Tag: Realistic FIction

A Story About Cancer (With a Happy Ending)

A Story About Cancer (With a Happy Ending)
Author: India Desjardins
Illustrator: Marianne Ferrer
Translator: Solange Ouellet
Published: January 29, 2019
96 Pages

Reviewed By: Jessica
Dates Read: August 2, 2020
Jessica’s Rating: 4 stars

Book Description:

I think about everything I’ll miss if they tell me I’m going to die . . . my mom, my dad, my sister, cookies, TV shows I’ll never get to see the end of, walking outside when it’s really nice, the smell of fall, the starry sky on a full moon, my grandparents, my grandpa’s lasagna, kissing Victor, Victor’s eyes, Victor’s voice, Victor’s smell, Victor’s hands . . . Victor.

A teenage girl heads towards the hospital waiting room where the doctors are going to tell her how much time she’s got to live. As she walks, she thinks about her journey up to this point . . . the terrible decor in the hospital, wearing a headscarf, the horrible treatments, but also being with her friends, family, and her new boyfriend Victor. This is a story about cancer with a happy ending. It’s about life, love, and especially, hope.

Jessica’s Review:

Our unnamed female narrator is 15 and has been on her leukemia journey for five years. She tells us her story first hand of growing up and dealing with cancer, from losing a friend to the disease, to even falling in love for the first time.  This is another story with the **spoiler alert*  in the title, but that was actually what brought me to want to read A Story About Cancer.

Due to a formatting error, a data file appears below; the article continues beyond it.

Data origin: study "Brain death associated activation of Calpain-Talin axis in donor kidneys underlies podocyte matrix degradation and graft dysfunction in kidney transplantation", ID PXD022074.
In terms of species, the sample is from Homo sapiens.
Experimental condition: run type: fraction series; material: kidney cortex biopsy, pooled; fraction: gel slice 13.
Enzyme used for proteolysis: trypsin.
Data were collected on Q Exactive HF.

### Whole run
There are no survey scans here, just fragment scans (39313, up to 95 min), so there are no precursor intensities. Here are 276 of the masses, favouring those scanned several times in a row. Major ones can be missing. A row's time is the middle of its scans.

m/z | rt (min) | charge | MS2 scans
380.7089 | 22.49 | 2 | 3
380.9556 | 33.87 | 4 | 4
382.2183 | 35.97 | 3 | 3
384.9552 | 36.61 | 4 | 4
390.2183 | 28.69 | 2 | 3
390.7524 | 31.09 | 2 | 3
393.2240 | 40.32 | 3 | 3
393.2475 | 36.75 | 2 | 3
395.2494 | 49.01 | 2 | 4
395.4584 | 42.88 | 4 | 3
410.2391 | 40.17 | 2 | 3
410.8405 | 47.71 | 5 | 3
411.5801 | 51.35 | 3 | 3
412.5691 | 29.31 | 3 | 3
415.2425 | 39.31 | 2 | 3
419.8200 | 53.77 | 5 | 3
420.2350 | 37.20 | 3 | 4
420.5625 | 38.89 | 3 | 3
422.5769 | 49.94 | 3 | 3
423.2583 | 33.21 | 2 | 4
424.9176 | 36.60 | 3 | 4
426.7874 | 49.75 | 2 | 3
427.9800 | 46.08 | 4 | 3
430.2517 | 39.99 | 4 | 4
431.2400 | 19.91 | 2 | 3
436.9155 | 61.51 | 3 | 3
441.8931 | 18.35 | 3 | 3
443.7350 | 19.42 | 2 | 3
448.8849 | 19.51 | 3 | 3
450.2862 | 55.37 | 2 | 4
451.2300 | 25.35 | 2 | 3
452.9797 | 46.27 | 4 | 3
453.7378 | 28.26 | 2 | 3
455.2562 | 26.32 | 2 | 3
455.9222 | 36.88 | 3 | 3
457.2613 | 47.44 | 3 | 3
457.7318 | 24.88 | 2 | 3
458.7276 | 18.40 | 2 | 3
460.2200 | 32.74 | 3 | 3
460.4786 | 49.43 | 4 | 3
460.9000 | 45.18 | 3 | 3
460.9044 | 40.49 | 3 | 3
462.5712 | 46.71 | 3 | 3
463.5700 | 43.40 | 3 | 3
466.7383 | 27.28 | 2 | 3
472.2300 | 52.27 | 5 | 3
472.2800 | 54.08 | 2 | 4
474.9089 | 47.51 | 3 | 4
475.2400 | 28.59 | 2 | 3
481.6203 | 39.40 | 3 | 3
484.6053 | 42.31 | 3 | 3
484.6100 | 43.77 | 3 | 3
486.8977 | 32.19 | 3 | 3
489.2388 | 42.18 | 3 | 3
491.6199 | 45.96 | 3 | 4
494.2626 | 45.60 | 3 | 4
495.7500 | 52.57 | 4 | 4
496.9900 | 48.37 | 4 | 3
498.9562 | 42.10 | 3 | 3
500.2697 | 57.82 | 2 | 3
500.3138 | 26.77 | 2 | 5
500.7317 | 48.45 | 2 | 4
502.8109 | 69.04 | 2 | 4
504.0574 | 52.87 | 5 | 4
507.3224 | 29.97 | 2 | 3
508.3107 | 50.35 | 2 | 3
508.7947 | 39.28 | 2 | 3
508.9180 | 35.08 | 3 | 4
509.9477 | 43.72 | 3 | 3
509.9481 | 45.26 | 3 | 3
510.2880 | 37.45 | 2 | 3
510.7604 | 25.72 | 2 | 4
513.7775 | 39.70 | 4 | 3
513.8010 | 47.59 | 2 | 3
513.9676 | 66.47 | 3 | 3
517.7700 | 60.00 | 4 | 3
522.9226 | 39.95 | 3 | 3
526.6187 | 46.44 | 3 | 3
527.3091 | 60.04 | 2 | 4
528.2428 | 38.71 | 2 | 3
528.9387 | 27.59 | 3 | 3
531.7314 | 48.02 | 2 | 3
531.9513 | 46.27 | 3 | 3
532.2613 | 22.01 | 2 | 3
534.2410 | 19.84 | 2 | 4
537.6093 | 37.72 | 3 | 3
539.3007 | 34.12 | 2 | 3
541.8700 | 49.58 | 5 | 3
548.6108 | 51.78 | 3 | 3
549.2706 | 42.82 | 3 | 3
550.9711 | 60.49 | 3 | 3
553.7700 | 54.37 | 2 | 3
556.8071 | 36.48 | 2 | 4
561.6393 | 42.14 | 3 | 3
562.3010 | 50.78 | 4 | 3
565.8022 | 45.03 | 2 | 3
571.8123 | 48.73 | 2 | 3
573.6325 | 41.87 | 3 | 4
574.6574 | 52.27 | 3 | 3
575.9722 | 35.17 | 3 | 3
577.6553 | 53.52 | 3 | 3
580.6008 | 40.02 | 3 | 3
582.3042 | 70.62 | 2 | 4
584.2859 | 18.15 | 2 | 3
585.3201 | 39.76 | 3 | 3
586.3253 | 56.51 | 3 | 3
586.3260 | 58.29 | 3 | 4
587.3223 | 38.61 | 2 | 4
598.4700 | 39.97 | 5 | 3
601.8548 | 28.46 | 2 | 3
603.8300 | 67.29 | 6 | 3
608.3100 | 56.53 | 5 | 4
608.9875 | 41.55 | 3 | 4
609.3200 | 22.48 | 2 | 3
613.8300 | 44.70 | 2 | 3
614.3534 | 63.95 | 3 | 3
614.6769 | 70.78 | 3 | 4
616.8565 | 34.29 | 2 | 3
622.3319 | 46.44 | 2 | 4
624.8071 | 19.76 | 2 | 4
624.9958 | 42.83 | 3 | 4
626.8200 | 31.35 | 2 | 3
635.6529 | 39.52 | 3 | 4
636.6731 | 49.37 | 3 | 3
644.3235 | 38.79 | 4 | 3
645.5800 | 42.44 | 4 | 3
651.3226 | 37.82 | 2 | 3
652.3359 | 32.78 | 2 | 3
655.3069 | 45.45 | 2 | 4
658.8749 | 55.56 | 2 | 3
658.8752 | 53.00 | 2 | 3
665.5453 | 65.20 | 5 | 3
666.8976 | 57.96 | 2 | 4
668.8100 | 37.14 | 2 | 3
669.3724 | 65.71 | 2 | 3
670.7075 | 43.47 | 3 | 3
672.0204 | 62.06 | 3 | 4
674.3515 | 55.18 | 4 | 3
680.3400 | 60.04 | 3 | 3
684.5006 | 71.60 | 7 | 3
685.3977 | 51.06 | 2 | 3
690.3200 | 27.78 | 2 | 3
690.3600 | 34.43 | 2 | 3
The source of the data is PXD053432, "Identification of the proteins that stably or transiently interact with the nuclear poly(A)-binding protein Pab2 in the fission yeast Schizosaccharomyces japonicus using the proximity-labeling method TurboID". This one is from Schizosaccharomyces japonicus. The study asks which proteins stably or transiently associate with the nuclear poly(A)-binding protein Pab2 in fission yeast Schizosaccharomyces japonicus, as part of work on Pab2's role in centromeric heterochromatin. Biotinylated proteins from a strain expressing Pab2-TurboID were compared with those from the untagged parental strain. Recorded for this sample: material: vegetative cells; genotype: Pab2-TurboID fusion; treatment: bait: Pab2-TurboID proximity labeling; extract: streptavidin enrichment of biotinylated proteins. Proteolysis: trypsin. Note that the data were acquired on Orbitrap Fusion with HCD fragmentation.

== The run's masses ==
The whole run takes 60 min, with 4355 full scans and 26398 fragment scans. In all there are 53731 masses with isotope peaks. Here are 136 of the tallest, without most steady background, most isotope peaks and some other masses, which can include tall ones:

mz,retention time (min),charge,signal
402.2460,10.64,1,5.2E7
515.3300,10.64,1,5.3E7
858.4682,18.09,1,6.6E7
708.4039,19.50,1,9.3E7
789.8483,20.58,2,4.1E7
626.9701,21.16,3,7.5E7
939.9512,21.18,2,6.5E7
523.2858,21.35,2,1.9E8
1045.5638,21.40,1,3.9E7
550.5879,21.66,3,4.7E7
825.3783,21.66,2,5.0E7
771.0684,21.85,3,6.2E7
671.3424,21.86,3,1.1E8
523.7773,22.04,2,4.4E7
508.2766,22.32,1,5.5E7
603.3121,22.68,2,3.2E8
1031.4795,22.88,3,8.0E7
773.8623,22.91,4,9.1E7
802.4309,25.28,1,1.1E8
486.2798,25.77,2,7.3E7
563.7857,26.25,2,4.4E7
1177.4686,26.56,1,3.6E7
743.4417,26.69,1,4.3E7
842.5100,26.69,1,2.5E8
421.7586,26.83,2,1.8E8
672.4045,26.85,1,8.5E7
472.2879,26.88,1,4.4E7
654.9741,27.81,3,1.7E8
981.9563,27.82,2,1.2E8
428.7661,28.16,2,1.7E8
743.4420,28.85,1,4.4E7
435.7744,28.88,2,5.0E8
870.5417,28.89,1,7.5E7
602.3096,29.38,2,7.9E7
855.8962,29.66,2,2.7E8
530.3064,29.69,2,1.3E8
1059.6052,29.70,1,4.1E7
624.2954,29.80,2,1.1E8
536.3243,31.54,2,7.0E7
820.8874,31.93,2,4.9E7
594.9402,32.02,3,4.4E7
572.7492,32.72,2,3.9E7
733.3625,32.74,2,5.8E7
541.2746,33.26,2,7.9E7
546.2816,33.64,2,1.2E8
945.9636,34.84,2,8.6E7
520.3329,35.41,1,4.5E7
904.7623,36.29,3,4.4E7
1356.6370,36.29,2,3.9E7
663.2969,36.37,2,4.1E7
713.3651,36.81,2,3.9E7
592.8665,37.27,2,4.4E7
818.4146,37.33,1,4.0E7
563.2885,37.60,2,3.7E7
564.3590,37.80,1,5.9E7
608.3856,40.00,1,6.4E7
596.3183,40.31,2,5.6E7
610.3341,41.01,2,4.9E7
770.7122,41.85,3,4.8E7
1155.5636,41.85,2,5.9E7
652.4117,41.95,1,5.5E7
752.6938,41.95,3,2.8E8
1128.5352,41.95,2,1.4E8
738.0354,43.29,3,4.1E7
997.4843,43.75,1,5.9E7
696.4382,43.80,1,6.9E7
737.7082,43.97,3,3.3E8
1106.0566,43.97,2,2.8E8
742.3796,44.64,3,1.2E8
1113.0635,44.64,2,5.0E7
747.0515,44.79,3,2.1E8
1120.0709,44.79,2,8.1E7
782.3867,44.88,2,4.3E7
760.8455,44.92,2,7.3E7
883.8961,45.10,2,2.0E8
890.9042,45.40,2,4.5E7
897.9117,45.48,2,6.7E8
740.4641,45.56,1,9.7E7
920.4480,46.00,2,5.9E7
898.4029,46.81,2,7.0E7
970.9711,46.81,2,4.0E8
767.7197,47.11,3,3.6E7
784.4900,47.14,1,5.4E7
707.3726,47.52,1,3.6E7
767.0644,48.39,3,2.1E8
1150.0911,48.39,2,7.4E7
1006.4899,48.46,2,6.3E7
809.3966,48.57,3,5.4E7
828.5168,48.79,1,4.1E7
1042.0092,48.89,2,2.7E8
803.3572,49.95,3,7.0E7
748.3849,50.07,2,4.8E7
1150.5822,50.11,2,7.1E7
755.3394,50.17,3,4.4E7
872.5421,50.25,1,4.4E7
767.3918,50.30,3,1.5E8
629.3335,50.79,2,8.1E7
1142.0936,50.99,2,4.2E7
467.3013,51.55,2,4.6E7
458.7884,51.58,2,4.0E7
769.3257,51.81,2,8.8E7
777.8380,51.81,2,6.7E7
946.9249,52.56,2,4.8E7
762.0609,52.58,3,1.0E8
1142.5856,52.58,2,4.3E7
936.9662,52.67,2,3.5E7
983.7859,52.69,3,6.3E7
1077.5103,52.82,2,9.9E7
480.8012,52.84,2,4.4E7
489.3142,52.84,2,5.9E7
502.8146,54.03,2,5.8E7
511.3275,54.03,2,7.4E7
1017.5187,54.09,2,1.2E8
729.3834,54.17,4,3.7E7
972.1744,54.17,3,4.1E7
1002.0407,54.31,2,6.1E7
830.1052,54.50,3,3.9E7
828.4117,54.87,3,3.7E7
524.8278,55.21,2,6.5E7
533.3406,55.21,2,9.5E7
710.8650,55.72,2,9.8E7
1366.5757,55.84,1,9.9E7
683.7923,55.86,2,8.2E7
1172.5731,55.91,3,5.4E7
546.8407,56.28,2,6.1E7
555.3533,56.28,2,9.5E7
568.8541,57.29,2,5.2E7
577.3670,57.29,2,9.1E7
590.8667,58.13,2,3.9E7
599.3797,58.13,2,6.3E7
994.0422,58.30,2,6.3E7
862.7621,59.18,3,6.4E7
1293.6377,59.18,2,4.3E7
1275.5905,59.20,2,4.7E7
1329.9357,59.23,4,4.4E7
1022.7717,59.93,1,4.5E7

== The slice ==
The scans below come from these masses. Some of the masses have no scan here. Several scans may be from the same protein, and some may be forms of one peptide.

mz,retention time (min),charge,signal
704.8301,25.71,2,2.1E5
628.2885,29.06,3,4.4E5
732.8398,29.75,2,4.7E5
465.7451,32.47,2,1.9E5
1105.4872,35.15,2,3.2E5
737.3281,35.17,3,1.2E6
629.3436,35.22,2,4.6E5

This graphic novel comes off more as a children’s book with the watercolor type illustrations and simplistic dialog, yet I was entranced in the story and even though I knew it would have a happy ending, I was intensely reading it. The book gives us the variety of emotions and experiences that a child and her family goes through as she is becoming a teenager and  faces this journey.  The illustrations are perfect for the story and help to complete it. 

I would say the best age group for this graphic novel would be preteens.  The story and words don’t talk down to a reader of that age and help one understand what goes on with someone dealing with cancer.  And yes, there is a happy ending.

There is a real life story behind the novel, which is mentioned at the end and makes the book even more wonderful. I applaud the author, illustrator, and translator for working to give us this story about cancer, but with a happy ending! 

I received a copy from the publisher Frances Lincoln Children’s Books via Amazon Vine.  Many thanks for allowing me to read and review it! 

Purchase Links:
Amazon US
Amazon UK

Jackpot by Nic Stone

Jackpot
Author: Nic Stone
Published: October 15, 2019
Audiobook

Reviewed By: Jessica
Dates Read: May 28-June 5, 2020
Jessica’s Rating: 5 stars

Book Description: